Lindsey looked at the information in front of her. A child’s birth certificate - Paulo - but this time with his real surname, and the evidence needed to know Carlo’s real surname.
So that one thing was true - he really did have a son. But he was not long lost, far from it. Paulo, all this time, had been safe at home - the home where Carlo and his wife lived. His wife. All that time, he’d been going home to a family, who knew nothing about Lindsey. He was not a socialist, he had not grown up in Italy.
There was nothing that could have prepared her for this.
Lindsey jerked awake, her exhausted mind not letting her sleep for more than a few moments at a time. Every phone call she’d made to Carlo, every text she’d sent, every tiny piece of information she’d ever shared with him, had been seen by a back office of people, pouring over the private details of her life. She could feel all those eyes on her, like she was stripped naked. And as her eyes grew heavy again, and she started to drift off into sleep, another distant memory of Carlo flashed through her head, along with a sickening surge of panic.
Such a stupid, bloody idiot, she thought, furious at herself for being such a fool.
The next morning, exhausted from a restless night, she forced her hands to stop trembling, pulled herself out of bed, and tricked herself into acting out a normal routine. She had a five-year-old son to take care of. How could she ever explain any of this to him? Anxiety hit her when she least expected it. If she didn’t know she was being watched back then, how would she know if it was happening now? In a new digital world, the threat of surveillance felt ever closer. In Liverpool, she was so far from anyone else and the circles that Carlo had infiltrated. She would have to deal with this alone, and she didn’t feel in control.
The anger that she felt at herself started to lessen its grip - and turned, not towards Carlo, but to whoever had ordered this to happen. Deep inside her, was a burning need for justice. She had to know why this had happened, what information about her was stored in some file somewhere? And she had to know who had sanctioned this. Who had told Carlo he could come into her home, and into her bed, as part of his cover? Who was at the top of the tree? She would not let this lie.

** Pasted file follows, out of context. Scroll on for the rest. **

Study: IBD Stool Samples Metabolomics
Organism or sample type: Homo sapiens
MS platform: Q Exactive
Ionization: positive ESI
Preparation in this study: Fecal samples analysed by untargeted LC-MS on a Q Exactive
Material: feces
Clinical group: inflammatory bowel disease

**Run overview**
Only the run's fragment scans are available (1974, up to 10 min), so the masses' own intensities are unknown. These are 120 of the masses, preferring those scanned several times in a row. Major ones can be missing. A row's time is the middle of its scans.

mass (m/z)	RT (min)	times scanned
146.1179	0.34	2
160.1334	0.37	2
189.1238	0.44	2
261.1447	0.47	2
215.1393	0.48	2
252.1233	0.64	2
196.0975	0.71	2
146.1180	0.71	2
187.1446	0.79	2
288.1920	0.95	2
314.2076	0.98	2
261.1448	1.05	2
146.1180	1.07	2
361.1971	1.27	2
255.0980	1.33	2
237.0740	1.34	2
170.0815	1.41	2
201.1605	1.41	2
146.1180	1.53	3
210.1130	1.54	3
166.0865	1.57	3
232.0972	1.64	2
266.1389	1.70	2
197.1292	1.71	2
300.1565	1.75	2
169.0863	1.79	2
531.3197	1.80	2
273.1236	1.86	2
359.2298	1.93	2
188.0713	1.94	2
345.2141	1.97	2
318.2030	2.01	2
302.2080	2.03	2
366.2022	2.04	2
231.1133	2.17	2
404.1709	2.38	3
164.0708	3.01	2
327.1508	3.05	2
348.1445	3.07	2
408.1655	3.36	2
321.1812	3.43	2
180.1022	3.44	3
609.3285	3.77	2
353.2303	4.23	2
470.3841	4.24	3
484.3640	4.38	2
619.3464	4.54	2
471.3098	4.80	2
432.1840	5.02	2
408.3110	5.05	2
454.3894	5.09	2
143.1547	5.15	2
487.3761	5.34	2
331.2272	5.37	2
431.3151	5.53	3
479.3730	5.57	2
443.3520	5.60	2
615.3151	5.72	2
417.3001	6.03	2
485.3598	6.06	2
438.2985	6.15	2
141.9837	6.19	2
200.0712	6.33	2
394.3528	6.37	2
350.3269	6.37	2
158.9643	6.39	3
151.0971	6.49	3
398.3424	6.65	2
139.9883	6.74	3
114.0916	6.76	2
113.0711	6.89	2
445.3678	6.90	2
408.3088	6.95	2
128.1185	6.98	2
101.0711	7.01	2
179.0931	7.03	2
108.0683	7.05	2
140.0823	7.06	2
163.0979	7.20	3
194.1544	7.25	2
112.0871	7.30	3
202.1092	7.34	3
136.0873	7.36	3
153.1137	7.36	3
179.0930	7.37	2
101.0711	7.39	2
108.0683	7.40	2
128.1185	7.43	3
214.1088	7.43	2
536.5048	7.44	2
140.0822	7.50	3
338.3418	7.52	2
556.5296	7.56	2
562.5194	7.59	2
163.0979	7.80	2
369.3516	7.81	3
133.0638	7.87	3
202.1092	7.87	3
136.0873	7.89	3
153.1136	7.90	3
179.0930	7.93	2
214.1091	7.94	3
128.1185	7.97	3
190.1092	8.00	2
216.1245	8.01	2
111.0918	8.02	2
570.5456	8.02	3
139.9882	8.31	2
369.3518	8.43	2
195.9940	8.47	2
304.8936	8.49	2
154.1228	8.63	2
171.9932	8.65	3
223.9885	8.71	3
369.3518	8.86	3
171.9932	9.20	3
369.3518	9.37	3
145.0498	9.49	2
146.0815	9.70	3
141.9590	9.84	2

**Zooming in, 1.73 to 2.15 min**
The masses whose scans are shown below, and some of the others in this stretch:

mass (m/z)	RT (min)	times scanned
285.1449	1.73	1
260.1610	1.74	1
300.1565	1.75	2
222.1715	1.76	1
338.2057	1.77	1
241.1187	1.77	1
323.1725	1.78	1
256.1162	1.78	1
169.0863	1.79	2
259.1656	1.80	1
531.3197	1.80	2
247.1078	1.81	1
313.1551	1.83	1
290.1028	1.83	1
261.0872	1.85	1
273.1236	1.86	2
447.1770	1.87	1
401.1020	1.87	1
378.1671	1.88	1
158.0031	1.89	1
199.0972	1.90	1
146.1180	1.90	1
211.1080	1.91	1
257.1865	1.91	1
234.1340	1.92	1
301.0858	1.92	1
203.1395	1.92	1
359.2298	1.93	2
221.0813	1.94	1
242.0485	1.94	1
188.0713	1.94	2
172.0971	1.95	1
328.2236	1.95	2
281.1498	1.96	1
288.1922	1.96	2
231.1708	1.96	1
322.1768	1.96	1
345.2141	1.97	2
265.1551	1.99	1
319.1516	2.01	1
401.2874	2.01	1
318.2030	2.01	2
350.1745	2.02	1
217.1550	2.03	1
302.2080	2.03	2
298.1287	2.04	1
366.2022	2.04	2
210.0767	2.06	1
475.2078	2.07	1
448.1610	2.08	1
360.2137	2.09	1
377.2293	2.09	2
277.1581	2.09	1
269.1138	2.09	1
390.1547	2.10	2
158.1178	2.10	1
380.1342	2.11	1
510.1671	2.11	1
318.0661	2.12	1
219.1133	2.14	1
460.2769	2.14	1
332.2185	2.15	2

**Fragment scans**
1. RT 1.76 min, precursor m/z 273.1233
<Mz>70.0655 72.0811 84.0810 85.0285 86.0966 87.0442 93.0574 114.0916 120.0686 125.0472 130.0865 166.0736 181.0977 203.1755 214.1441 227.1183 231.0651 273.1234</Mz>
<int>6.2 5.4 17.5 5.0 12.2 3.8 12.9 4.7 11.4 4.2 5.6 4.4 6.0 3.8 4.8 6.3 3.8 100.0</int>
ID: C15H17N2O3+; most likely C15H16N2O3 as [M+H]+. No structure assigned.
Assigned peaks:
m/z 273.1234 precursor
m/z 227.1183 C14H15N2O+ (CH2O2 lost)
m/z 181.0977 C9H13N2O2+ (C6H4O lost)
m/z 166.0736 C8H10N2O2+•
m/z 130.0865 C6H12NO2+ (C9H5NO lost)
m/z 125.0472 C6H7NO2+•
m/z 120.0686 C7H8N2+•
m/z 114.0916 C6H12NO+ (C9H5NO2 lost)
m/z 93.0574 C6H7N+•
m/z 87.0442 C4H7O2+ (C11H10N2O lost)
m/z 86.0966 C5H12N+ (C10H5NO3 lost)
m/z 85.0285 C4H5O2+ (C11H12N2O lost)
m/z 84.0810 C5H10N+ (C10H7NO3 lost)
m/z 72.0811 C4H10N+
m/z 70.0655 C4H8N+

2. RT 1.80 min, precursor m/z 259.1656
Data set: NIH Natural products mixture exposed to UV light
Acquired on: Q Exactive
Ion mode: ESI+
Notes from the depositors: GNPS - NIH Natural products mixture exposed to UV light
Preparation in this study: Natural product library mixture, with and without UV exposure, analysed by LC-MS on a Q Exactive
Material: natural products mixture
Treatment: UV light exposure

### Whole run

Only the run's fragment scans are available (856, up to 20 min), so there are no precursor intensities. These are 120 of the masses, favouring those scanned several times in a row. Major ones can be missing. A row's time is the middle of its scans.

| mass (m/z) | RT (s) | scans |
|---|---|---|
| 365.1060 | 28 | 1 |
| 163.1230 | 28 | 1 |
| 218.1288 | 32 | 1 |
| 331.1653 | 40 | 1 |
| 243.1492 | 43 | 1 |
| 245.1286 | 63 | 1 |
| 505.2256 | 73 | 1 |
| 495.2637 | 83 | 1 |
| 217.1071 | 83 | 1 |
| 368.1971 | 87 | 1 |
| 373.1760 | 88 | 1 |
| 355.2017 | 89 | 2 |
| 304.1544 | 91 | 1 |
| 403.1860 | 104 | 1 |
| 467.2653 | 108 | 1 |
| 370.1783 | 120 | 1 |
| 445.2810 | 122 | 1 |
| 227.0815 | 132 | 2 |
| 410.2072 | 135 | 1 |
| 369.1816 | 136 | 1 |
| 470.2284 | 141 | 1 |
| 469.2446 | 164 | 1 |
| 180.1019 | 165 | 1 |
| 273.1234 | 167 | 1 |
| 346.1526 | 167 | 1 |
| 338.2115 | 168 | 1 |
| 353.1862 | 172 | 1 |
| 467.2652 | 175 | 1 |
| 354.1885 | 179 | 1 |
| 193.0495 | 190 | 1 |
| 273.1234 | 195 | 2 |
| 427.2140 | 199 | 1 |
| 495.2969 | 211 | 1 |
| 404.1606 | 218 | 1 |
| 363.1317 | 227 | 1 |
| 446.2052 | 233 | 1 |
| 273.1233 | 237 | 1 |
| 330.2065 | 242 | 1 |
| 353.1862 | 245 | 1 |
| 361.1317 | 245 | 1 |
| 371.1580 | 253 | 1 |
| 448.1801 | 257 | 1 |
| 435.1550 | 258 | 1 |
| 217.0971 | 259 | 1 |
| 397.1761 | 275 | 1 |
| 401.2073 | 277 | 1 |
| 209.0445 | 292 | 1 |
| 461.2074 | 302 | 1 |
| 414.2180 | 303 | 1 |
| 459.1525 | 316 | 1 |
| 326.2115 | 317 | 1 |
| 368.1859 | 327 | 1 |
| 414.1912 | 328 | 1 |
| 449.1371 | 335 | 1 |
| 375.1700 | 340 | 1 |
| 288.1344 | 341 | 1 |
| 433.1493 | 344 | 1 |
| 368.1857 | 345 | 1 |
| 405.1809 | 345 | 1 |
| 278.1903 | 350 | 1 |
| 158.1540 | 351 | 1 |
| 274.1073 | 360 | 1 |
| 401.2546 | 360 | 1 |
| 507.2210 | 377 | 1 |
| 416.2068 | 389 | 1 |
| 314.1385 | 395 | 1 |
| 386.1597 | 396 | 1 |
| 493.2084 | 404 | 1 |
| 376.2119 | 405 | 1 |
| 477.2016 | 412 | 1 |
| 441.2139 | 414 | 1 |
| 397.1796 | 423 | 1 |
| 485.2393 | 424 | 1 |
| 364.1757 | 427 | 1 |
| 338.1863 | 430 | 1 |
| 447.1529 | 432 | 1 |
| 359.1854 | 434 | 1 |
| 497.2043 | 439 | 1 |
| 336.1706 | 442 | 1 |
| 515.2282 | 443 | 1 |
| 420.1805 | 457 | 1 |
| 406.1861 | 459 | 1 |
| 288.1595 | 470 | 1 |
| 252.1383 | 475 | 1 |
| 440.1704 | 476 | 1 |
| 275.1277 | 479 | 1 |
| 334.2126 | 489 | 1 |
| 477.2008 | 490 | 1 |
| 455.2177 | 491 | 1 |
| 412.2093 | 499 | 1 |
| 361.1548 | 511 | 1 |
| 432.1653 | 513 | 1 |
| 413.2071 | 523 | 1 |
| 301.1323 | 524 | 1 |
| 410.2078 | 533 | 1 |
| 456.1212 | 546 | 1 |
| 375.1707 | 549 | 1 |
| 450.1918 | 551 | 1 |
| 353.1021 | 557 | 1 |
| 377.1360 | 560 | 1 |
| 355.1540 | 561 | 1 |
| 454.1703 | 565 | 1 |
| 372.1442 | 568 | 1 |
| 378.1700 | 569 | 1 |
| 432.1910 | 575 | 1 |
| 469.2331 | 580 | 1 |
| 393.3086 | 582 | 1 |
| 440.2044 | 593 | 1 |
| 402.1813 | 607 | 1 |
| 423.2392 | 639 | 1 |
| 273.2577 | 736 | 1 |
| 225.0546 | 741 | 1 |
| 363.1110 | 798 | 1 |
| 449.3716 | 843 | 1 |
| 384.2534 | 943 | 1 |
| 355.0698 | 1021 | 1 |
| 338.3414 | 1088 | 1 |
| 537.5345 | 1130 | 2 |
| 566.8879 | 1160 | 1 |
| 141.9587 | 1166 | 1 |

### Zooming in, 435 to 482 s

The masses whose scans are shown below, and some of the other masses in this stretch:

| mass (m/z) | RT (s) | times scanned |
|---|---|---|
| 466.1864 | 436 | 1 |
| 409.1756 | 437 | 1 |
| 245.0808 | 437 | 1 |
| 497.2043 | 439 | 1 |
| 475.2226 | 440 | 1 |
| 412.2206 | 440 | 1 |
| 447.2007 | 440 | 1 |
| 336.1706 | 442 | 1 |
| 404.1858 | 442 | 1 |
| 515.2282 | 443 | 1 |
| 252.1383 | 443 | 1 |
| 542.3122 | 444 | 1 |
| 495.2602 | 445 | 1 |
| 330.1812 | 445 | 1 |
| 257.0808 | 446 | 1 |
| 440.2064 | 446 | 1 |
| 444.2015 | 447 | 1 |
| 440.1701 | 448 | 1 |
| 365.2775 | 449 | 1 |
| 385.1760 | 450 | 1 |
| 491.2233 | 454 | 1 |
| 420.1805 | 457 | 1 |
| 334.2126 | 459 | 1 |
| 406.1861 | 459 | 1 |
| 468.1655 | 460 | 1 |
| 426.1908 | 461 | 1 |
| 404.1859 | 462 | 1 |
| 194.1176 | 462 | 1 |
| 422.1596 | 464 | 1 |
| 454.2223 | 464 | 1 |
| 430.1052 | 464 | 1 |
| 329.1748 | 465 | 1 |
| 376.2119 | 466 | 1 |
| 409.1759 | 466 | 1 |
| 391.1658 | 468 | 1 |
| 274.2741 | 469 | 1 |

The anger is still there, and it is fuelling her. Lindsey is once again immersed in the world of political activism, and says she has not let Carlo and that awful experience break her spirit.
Where once she felt so alone, now she is surrounded by other people who understand, because they have had a ‘Carlo’ of their own. Lindsey began attending meetings about the Undercover Policing Inquiry, and now she is a core participant, alongside countless other people who are fighting for the cover names of officers to be released, to find out which groups were spied on, and to get back their personal files. She is fighting for the truth.
Today Lindsey has told her story. She has picked through her memories, looked at photographs and re-read letters. She is determined that she will get answers, and that one day she will be in a position to tell the full story to her son. About how his mother’s life was infiltrated by an undercover police spy, and how, eventually, she took control of getting what she needs most: the truth, the whole truth and nothing but the truth.
All the names in this story have been changed to protect identities, except for Carlo. Carlo Neri has been confirmed by the Inquiry as a cover name and it has been confirmed he spied on groups including The Socialist Party and No Platform/Antifa between 2000-2006. While his surname was a covername, ‘Carlo’ is his real first name.